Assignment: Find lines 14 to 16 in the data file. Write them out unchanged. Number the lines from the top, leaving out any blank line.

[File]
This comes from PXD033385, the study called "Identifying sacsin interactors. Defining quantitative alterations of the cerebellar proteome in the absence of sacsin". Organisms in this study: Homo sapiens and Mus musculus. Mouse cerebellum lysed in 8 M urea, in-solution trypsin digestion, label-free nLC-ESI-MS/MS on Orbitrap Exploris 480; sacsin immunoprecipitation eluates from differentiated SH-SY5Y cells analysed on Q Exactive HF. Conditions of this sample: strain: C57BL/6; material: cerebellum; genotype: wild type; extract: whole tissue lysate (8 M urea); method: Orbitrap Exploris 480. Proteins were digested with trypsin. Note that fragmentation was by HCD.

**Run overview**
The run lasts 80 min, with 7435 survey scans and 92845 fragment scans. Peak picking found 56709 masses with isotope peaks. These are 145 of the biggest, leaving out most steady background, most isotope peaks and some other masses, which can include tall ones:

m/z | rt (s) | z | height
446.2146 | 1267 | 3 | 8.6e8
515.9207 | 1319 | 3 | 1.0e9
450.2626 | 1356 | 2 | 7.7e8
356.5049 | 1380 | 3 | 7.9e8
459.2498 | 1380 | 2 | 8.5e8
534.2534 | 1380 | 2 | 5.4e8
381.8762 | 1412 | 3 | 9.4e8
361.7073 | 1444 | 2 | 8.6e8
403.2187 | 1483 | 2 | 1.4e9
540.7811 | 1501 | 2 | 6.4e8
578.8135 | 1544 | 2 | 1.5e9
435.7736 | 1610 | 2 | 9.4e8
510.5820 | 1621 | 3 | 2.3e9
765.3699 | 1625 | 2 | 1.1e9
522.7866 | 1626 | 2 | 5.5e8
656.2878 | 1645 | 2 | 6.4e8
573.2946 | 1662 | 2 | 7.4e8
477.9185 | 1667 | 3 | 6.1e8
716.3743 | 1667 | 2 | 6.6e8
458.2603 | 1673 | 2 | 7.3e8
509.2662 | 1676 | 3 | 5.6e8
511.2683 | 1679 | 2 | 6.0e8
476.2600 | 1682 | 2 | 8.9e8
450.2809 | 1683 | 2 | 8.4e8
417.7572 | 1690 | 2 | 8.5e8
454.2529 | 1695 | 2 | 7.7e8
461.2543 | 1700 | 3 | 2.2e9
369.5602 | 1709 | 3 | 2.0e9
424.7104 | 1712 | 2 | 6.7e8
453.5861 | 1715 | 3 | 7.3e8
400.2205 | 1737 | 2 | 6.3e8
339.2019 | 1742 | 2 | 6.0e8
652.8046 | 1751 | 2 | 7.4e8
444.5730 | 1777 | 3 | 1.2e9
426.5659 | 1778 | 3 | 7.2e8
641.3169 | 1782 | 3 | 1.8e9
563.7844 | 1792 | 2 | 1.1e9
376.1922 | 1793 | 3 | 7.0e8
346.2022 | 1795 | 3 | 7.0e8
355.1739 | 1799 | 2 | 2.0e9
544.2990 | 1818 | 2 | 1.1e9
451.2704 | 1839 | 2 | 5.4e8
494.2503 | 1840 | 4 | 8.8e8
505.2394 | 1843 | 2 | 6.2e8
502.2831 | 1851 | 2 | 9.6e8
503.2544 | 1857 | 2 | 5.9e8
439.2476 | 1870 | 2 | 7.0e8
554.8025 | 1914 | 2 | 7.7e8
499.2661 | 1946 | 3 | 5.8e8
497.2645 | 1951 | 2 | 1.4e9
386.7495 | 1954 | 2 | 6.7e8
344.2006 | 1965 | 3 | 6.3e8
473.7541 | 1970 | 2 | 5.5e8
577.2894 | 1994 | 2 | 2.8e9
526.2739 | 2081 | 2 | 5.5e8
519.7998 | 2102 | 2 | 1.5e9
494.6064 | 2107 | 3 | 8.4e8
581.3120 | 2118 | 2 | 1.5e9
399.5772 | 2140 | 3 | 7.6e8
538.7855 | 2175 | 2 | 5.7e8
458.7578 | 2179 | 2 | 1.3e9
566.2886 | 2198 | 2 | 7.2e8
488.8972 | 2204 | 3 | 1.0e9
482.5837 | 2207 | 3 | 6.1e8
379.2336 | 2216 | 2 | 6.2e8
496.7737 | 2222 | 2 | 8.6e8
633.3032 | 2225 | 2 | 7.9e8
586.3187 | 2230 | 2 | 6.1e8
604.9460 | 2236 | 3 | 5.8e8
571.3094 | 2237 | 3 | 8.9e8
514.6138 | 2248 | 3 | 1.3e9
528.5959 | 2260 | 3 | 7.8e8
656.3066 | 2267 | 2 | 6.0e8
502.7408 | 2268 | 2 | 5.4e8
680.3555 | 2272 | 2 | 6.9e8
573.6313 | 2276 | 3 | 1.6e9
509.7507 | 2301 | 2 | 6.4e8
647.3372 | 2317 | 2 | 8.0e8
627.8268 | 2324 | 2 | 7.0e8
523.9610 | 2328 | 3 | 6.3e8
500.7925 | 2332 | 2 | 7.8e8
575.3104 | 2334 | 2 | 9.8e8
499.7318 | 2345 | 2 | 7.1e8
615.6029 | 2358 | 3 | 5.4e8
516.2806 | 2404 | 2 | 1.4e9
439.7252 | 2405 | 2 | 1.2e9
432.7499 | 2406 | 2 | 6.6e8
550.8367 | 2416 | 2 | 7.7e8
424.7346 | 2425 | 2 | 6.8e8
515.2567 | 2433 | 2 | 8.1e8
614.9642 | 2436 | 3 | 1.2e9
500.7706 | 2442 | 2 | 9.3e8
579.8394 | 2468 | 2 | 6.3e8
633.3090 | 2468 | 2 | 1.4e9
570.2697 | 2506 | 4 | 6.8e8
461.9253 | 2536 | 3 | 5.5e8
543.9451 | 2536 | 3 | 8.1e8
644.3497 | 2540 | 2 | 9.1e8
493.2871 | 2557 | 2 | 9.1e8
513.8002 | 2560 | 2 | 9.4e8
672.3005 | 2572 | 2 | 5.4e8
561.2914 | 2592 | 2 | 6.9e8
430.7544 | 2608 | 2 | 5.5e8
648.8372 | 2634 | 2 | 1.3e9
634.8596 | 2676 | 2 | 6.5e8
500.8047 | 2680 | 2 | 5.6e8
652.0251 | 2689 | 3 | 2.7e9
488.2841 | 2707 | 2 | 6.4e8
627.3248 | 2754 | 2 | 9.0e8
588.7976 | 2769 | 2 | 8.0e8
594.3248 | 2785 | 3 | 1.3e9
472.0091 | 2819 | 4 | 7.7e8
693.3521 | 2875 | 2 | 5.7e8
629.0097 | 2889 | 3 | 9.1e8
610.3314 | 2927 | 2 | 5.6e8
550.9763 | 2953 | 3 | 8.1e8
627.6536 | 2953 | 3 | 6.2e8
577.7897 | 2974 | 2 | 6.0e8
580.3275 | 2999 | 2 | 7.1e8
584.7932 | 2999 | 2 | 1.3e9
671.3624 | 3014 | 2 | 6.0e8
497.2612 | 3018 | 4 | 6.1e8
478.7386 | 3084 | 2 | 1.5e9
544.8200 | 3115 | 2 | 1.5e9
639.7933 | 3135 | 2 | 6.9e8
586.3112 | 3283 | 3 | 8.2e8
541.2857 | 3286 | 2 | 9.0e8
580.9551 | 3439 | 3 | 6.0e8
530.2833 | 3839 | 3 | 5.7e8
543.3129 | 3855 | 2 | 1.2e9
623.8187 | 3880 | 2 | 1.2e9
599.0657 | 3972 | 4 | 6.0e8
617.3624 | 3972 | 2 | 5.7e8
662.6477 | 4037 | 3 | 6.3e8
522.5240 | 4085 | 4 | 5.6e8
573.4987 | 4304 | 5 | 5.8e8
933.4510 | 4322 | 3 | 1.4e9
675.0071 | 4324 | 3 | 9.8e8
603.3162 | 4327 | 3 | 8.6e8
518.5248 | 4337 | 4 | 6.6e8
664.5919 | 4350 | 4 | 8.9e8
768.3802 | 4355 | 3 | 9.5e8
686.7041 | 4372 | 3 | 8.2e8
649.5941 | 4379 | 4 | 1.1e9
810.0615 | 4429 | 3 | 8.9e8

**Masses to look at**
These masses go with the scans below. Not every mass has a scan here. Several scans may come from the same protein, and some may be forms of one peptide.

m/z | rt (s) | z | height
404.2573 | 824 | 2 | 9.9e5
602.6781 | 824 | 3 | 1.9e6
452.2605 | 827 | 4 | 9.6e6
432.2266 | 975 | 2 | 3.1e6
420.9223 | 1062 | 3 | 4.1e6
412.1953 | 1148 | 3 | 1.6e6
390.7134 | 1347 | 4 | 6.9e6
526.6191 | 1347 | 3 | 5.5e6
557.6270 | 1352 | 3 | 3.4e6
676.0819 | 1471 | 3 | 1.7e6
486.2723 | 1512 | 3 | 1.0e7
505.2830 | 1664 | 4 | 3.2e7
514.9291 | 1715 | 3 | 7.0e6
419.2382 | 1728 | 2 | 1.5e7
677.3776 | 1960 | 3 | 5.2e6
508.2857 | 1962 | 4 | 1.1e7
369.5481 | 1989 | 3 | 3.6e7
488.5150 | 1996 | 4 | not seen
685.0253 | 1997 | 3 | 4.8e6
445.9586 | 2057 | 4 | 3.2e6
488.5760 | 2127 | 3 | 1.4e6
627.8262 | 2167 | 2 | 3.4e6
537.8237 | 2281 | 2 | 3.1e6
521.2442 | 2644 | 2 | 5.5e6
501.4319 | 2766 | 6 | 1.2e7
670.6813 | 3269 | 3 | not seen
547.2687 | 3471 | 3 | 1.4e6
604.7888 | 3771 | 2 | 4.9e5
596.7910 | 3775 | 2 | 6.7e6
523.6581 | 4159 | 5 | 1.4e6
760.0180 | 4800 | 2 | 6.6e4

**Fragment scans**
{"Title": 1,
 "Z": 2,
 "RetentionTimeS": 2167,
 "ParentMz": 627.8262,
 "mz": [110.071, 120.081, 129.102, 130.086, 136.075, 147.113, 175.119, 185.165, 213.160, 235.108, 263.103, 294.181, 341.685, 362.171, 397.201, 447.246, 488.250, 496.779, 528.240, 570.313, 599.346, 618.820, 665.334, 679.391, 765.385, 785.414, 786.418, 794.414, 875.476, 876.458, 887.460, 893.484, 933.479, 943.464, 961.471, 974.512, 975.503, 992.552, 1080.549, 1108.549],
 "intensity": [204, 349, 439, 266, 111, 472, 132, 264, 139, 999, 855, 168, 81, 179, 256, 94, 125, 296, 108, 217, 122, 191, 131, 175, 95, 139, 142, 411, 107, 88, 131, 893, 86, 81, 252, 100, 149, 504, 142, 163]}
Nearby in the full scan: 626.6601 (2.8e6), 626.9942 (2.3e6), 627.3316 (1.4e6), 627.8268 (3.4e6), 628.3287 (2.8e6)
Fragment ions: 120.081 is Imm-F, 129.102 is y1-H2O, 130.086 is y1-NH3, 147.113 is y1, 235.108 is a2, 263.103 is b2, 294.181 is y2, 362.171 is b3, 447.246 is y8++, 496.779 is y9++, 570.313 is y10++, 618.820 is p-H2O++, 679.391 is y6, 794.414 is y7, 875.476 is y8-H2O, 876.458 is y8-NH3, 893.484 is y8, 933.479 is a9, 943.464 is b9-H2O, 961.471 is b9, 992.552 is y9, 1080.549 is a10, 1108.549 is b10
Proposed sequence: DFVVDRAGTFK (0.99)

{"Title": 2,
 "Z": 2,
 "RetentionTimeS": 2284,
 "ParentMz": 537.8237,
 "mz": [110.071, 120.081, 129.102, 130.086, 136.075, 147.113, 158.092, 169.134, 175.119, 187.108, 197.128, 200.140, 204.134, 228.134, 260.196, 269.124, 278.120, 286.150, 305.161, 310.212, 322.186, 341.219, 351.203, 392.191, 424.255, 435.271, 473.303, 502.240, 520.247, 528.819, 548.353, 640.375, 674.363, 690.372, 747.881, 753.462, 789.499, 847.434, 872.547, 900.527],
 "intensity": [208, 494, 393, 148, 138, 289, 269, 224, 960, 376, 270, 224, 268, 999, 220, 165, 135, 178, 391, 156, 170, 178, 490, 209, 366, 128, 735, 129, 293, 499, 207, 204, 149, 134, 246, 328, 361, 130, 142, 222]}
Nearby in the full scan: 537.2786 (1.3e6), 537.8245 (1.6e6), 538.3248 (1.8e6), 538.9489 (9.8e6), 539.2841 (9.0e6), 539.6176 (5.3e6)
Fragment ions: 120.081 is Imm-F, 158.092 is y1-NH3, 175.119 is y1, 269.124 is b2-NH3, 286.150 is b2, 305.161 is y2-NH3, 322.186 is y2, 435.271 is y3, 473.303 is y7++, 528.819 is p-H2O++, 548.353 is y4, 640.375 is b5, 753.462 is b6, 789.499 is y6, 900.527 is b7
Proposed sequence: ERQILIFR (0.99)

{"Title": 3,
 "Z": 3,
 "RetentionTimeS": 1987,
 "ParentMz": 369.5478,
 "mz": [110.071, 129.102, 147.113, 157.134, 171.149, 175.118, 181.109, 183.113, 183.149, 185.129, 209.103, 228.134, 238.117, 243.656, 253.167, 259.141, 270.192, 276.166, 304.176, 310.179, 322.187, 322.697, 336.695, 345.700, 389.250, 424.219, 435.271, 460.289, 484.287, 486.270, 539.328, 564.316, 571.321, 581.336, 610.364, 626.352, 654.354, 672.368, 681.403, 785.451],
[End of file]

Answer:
540.7811 | 1501 | 2 | 6.4e8
578.8135 | 1544 | 2 | 1.5e9
435.7736 | 1610 | 2 | 9.4e8